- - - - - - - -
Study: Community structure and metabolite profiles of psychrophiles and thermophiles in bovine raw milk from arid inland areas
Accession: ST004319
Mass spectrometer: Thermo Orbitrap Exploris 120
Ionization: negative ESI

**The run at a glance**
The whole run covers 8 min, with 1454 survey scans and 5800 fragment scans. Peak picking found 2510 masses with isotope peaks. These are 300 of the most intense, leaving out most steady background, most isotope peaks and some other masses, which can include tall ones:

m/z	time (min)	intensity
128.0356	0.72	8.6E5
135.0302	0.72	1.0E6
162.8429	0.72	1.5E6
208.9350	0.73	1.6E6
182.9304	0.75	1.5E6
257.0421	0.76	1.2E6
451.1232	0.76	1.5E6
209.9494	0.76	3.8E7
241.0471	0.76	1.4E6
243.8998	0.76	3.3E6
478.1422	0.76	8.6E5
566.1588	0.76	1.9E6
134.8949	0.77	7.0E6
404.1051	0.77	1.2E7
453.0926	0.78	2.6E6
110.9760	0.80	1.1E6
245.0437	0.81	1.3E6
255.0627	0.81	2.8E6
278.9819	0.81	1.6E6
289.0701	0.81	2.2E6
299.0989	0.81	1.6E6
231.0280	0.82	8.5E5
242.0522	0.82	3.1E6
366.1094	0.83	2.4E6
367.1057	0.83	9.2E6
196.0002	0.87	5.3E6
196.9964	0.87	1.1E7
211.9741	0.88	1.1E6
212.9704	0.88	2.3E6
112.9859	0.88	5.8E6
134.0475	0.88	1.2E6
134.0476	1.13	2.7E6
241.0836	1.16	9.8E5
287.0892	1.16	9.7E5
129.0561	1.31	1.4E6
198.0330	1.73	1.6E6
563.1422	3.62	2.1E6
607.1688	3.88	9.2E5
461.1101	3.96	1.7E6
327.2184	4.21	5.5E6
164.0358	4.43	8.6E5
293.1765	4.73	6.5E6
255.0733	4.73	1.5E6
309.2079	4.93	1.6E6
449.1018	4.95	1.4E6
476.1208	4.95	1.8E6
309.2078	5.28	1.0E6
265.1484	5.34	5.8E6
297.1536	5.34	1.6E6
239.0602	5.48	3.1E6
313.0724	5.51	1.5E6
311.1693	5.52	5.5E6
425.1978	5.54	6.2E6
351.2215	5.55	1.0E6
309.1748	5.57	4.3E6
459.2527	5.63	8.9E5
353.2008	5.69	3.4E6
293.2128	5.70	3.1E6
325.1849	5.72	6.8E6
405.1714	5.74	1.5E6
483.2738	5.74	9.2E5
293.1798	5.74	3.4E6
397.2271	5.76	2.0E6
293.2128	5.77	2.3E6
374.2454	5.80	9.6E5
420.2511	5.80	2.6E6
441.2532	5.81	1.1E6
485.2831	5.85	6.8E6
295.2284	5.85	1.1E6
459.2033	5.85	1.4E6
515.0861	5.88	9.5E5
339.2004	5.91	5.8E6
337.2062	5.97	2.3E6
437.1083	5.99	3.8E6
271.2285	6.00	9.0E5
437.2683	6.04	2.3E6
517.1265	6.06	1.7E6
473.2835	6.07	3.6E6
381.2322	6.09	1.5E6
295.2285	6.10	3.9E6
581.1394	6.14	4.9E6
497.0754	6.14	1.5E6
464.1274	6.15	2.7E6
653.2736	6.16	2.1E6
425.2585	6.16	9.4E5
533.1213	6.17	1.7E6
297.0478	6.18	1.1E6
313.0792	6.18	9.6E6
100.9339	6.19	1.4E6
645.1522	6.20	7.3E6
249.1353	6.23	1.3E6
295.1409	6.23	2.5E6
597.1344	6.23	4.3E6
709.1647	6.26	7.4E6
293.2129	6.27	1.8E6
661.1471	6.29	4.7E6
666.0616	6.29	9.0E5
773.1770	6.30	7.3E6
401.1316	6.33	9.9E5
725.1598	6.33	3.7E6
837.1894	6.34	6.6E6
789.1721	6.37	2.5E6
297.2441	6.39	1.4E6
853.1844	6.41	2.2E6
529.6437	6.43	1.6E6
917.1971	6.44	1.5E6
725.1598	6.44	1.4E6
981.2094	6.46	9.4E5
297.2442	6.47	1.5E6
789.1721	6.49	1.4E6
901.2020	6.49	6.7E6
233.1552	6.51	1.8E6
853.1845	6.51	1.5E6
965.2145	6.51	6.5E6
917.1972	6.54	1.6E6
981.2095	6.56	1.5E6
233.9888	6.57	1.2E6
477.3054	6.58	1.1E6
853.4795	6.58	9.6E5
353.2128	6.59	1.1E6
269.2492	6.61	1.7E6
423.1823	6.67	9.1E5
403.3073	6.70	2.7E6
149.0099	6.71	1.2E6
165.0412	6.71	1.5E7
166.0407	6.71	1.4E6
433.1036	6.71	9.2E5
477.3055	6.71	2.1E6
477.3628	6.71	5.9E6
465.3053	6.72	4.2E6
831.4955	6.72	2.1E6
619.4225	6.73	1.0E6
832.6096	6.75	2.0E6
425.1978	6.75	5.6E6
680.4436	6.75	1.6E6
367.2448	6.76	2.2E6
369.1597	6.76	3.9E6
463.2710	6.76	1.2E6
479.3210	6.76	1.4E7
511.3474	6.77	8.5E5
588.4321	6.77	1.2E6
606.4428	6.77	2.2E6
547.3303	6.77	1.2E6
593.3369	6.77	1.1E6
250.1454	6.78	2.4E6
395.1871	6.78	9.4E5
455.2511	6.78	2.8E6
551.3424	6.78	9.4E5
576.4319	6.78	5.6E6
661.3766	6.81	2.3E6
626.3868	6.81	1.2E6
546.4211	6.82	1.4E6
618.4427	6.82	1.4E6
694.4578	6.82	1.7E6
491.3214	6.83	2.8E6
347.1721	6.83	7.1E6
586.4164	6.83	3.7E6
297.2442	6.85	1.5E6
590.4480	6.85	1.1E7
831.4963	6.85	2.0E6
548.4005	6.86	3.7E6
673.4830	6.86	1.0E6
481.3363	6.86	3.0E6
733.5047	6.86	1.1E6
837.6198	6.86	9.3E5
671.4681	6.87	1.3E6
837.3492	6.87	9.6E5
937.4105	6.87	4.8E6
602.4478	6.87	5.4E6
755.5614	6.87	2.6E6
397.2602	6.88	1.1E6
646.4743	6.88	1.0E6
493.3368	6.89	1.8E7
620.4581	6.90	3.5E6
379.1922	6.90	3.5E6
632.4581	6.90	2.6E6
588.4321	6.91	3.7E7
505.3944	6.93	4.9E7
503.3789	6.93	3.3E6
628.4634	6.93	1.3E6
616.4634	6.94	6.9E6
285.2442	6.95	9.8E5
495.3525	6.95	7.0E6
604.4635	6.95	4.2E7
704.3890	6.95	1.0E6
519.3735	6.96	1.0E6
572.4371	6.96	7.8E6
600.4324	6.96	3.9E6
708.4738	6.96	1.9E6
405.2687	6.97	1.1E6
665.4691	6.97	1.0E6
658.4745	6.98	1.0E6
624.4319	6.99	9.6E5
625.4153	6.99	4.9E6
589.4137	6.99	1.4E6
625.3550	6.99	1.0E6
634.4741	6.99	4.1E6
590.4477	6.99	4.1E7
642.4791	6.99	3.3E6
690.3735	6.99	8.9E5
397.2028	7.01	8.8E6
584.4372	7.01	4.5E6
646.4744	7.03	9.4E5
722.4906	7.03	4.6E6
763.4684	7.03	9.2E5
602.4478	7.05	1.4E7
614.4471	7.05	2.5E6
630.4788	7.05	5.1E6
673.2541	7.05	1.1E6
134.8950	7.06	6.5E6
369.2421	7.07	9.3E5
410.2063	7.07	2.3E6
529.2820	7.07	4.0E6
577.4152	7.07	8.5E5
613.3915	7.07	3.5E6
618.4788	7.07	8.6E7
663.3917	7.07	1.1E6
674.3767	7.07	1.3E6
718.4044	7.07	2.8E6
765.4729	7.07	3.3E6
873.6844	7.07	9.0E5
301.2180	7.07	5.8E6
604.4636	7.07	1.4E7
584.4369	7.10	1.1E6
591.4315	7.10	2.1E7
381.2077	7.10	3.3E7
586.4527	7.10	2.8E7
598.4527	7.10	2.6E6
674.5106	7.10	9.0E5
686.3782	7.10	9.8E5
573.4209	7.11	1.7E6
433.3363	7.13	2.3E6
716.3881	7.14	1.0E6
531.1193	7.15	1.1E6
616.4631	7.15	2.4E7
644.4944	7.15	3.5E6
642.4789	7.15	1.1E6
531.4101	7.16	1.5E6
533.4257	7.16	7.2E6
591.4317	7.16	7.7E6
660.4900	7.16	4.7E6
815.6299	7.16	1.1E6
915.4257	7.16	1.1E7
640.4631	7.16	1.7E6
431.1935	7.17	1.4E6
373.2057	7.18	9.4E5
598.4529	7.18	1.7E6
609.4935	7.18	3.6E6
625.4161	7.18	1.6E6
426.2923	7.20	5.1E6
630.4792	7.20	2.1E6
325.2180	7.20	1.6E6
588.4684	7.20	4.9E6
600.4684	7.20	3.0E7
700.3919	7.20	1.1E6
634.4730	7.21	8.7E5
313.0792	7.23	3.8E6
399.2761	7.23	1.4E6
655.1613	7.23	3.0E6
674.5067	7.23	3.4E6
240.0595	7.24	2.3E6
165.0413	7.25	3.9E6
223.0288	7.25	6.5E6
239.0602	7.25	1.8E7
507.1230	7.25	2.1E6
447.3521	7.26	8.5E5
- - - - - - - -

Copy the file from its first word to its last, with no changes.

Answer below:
Study: Community structure and metabolite profiles of psychrophiles and thermophiles in bovine raw milk from arid inland areas
Accession: ST004319
Mass spectrometer: Thermo Orbitrap Exploris 120
Ionization: negative ESI

**The run at a glance**
The whole run covers 8 min, with 1454 survey scans and 5800 fragment scans. Peak picking found 2510 masses with isotope peaks. These are 300 of the most intense, leaving out most steady background, most isotope peaks and some other masses, which can include tall ones:

m/z	time (min)	intensity
128.0356	0.72	8.6E5
135.0302	0.72	1.0E6
162.8429	0.72	1.5E6
208.9350	0.73	1.6E6
182.9304	0.75	1.5E6
257.0421	0.76	1.2E6
451.1232	0.76	1.5E6
209.9494	0.76	3.8E7
241.0471	0.76	1.4E6
243.8998	0.76	3.3E6
478.1422	0.76	8.6E5
566.1588	0.76	1.9E6
134.8949	0.77	7.0E6
404.1051	0.77	1.2E7
453.0926	0.78	2.6E6
110.9760	0.80	1.1E6
245.0437	0.81	1.3E6
255.0627	0.81	2.8E6
278.9819	0.81	1.6E6
289.0701	0.81	2.2E6
299.0989	0.81	1.6E6
231.0280	0.82	8.5E5
242.0522	0.82	3.1E6
366.1094	0.83	2.4E6
367.1057	0.83	9.2E6
196.0002	0.87	5.3E6
196.9964	0.87	1.1E7
211.9741	0.88	1.1E6
212.9704	0.88	2.3E6
112.9859	0.88	5.8E6
134.0475	0.88	1.2E6
134.0476	1.13	2.7E6
241.0836	1.16	9.8E5
287.0892	1.16	9.7E5
129.0561	1.31	1.4E6
198.0330	1.73	1.6E6
563.1422	3.62	2.1E6
607.1688	3.88	9.2E5
461.1101	3.96	1.7E6
327.2184	4.21	5.5E6
164.0358	4.43	8.6E5
293.1765	4.73	6.5E6
255.0733	4.73	1.5E6
309.2079	4.93	1.6E6
449.1018	4.95	1.4E6
476.1208	4.95	1.8E6
309.2078	5.28	1.0E6
265.1484	5.34	5.8E6
297.1536	5.34	1.6E6
239.0602	5.48	3.1E6
313.0724	5.51	1.5E6
311.1693	5.52	5.5E6
425.1978	5.54	6.2E6
351.2215	5.55	1.0E6
309.1748	5.57	4.3E6
459.2527	5.63	8.9E5
353.2008	5.69	3.4E6
293.2128	5.70	3.1E6
325.1849	5.72	6.8E6
405.1714	5.74	1.5E6
483.2738	5.74	9.2E5
293.1798	5.74	3.4E6
397.2271	5.76	2.0E6
293.2128	5.77	2.3E6
374.2454	5.80	9.6E5
420.2511	5.80	2.6E6
441.2532	5.81	1.1E6
485.2831	5.85	6.8E6
295.2284	5.85	1.1E6
459.2033	5.85	1.4E6
515.0861	5.88	9.5E5
339.2004	5.91	5.8E6
337.2062	5.97	2.3E6
437.1083	5.99	3.8E6
271.2285	6.00	9.0E5
437.2683	6.04	2.3E6
517.1265	6.06	1.7E6
473.2835	6.07	3.6E6
381.2322	6.09	1.5E6
295.2285	6.10	3.9E6
581.1394	6.14	4.9E6
497.0754	6.14	1.5E6
464.1274	6.15	2.7E6
653.2736	6.16	2.1E6
425.2585	6.16	9.4E5
533.1213	6.17	1.7E6
297.0478	6.18	1.1E6
313.0792	6.18	9.6E6
100.9339	6.19	1.4E6
645.1522	6.20	7.3E6
249.1353	6.23	1.3E6
295.1409	6.23	2.5E6
597.1344	6.23	4.3E6
709.1647	6.26	7.4E6
293.2129	6.27	1.8E6
661.1471	6.29	4.7E6
666.0616	6.29	9.0E5
773.1770	6.30	7.3E6
401.1316	6.33	9.9E5
725.1598	6.33	3.7E6
837.1894	6.34	6.6E6
789.1721	6.37	2.5E6
297.2441	6.39	1.4E6
853.1844	6.41	2.2E6
529.6437	6.43	1.6E6
917.1971	6.44	1.5E6
725.1598	6.44	1.4E6
981.2094	6.46	9.4E5
297.2442	6.47	1.5E6
789.1721	6.49	1.4E6
901.2020	6.49	6.7E6
233.1552	6.51	1.8E6
853.1845	6.51	1.5E6
965.2145	6.51	6.5E6
917.1972	6.54	1.6E6
981.2095	6.56	1.5E6
233.9888	6.57	1.2E6
477.3054	6.58	1.1E6
853.4795	6.58	9.6E5
353.2128	6.59	1.1E6
269.2492	6.61	1.7E6
423.1823	6.67	9.1E5
403.3073	6.70	2.7E6
149.0099	6.71	1.2E6
165.0412	6.71	1.5E7
166.0407	6.71	1.4E6
433.1036	6.71	9.2E5
477.3055	6.71	2.1E6
477.3628	6.71	5.9E6
465.3053	6.72	4.2E6
831.4955	6.72	2.1E6
619.4225	6.73	1.0E6
832.6096	6.75	2.0E6
425.1978	6.75	5.6E6
680.4436	6.75	1.6E6
367.2448	6.76	2.2E6
369.1597	6.76	3.9E6
463.2710	6.76	1.2E6
479.3210	6.76	1.4E7
511.3474	6.77	8.5E5
588.4321	6.77	1.2E6
606.4428	6.77	2.2E6
547.3303	6.77	1.2E6
593.3369	6.77	1.1E6
250.1454	6.78	2.4E6
395.1871	6.78	9.4E5
455.2511	6.78	2.8E6
551.3424	6.78	9.4E5
576.4319	6.78	5.6E6
661.3766	6.81	2.3E6
626.3868	6.81	1.2E6
546.4211	6.82	1.4E6
618.4427	6.82	1.4E6
694.4578	6.82	1.7E6
491.3214	6.83	2.8E6
347.1721	6.83	7.1E6
586.4164	6.83	3.7E6
297.2442	6.85	1.5E6
590.4480	6.85	1.1E7
831.4963	6.85	2.0E6
548.4005	6.86	3.7E6
673.4830	6.86	1.0E6
481.3363	6.86	3.0E6
733.5047	6.86	1.1E6
837.6198	6.86	9.3E5
671.4681	6.87	1.3E6
837.3492	6.87	9.6E5
937.4105	6.87	4.8E6
602.4478	6.87	5.4E6
755.5614	6.87	2.6E6
397.2602	6.88	1.1E6
646.4743	6.88	1.0E6
493.3368	6.89	1.8E7
620.4581	6.90	3.5E6
379.1922	6.90	3.5E6
632.4581	6.90	2.6E6
588.4321	6.91	3.7E7
505.3944	6.93	4.9E7
503.3789	6.93	3.3E6
628.4634	6.93	1.3E6
616.4634	6.94	6.9E6
285.2442	6.95	9.8E5
495.3525	6.95	7.0E6
604.4635	6.95	4.2E7
704.3890	6.95	1.0E6
519.3735	6.96	1.0E6
572.4371	6.96	7.8E6
600.4324	6.96	3.9E6
708.4738	6.96	1.9E6
405.2687	6.97	1.1E6
665.4691	6.97	1.0E6
658.4745	6.98	1.0E6
624.4319	6.99	9.6E5
625.4153	6.99	4.9E6
589.4137	6.99	1.4E6
625.3550	6.99	1.0E6
634.4741	6.99	4.1E6
590.4477	6.99	4.1E7
642.4791	6.99	3.3E6
690.3735	6.99	8.9E5
397.2028	7.01	8.8E6
584.4372	7.01	4.5E6
646.4744	7.03	9.4E5
722.4906	7.03	4.6E6
763.4684	7.03	9.2E5
602.4478	7.05	1.4E7
614.4471	7.05	2.5E6
630.4788	7.05	5.1E6
673.2541	7.05	1.1E6
134.8950	7.06	6.5E6
369.2421	7.07	9.3E5
410.2063	7.07	2.3E6
529.2820	7.07	4.0E6
577.4152	7.07	8.5E5
613.3915	7.07	3.5E6
618.4788	7.07	8.6E7
663.3917	7.07	1.1E6
674.3767	7.07	1.3E6
718.4044	7.07	2.8E6
765.4729	7.07	3.3E6
873.6844	7.07	9.0E5
301.2180	7.07	5.8E6
604.4636	7.07	1.4E7
584.4369	7.10	1.1E6
591.4315	7.10	2.1E7
381.2077	7.10	3.3E7
586.4527	7.10	2.8E7
598.4527	7.10	2.6E6
674.5106	7.10	9.0E5
686.3782	7.10	9.8E5
573.4209	7.11	1.7E6
433.3363	7.13	2.3E6
716.3881	7.14	1.0E6
531.1193	7.15	1.1E6
616.4631	7.15	2.4E7
644.4944	7.15	3.5E6
642.4789	7.15	1.1E6
531.4101	7.16	1.5E6
533.4257	7.16	7.2E6
591.4317	7.16	7.7E6
660.4900	7.16	4.7E6
815.6299	7.16	1.1E6
915.4257	7.16	1.1E7
640.4631	7.16	1.7E6
431.1935	7.17	1.4E6
373.2057	7.18	9.4E5
598.4529	7.18	1.7E6
609.4935	7.18	3.6E6
625.4161	7.18	1.6E6
426.2923	7.20	5.1E6
630.4792	7.20	2.1E6
325.2180	7.20	1.6E6
588.4684	7.20	4.9E6
600.4684	7.20	3.0E7
700.3919	7.20	1.1E6
634.4730	7.21	8.7E5
313.0792	7.23	3.8E6
399.2761	7.23	1.4E6
655.1613	7.23	3.0E6
674.5067	7.23	3.4E6
240.0595	7.24	2.3E6
165.0413	7.25	3.9E6
223.0288	7.25	6.5E6
239.0602	7.25	1.8E7
507.1230	7.25	2.1E6
447.3521	7.26	8.5E5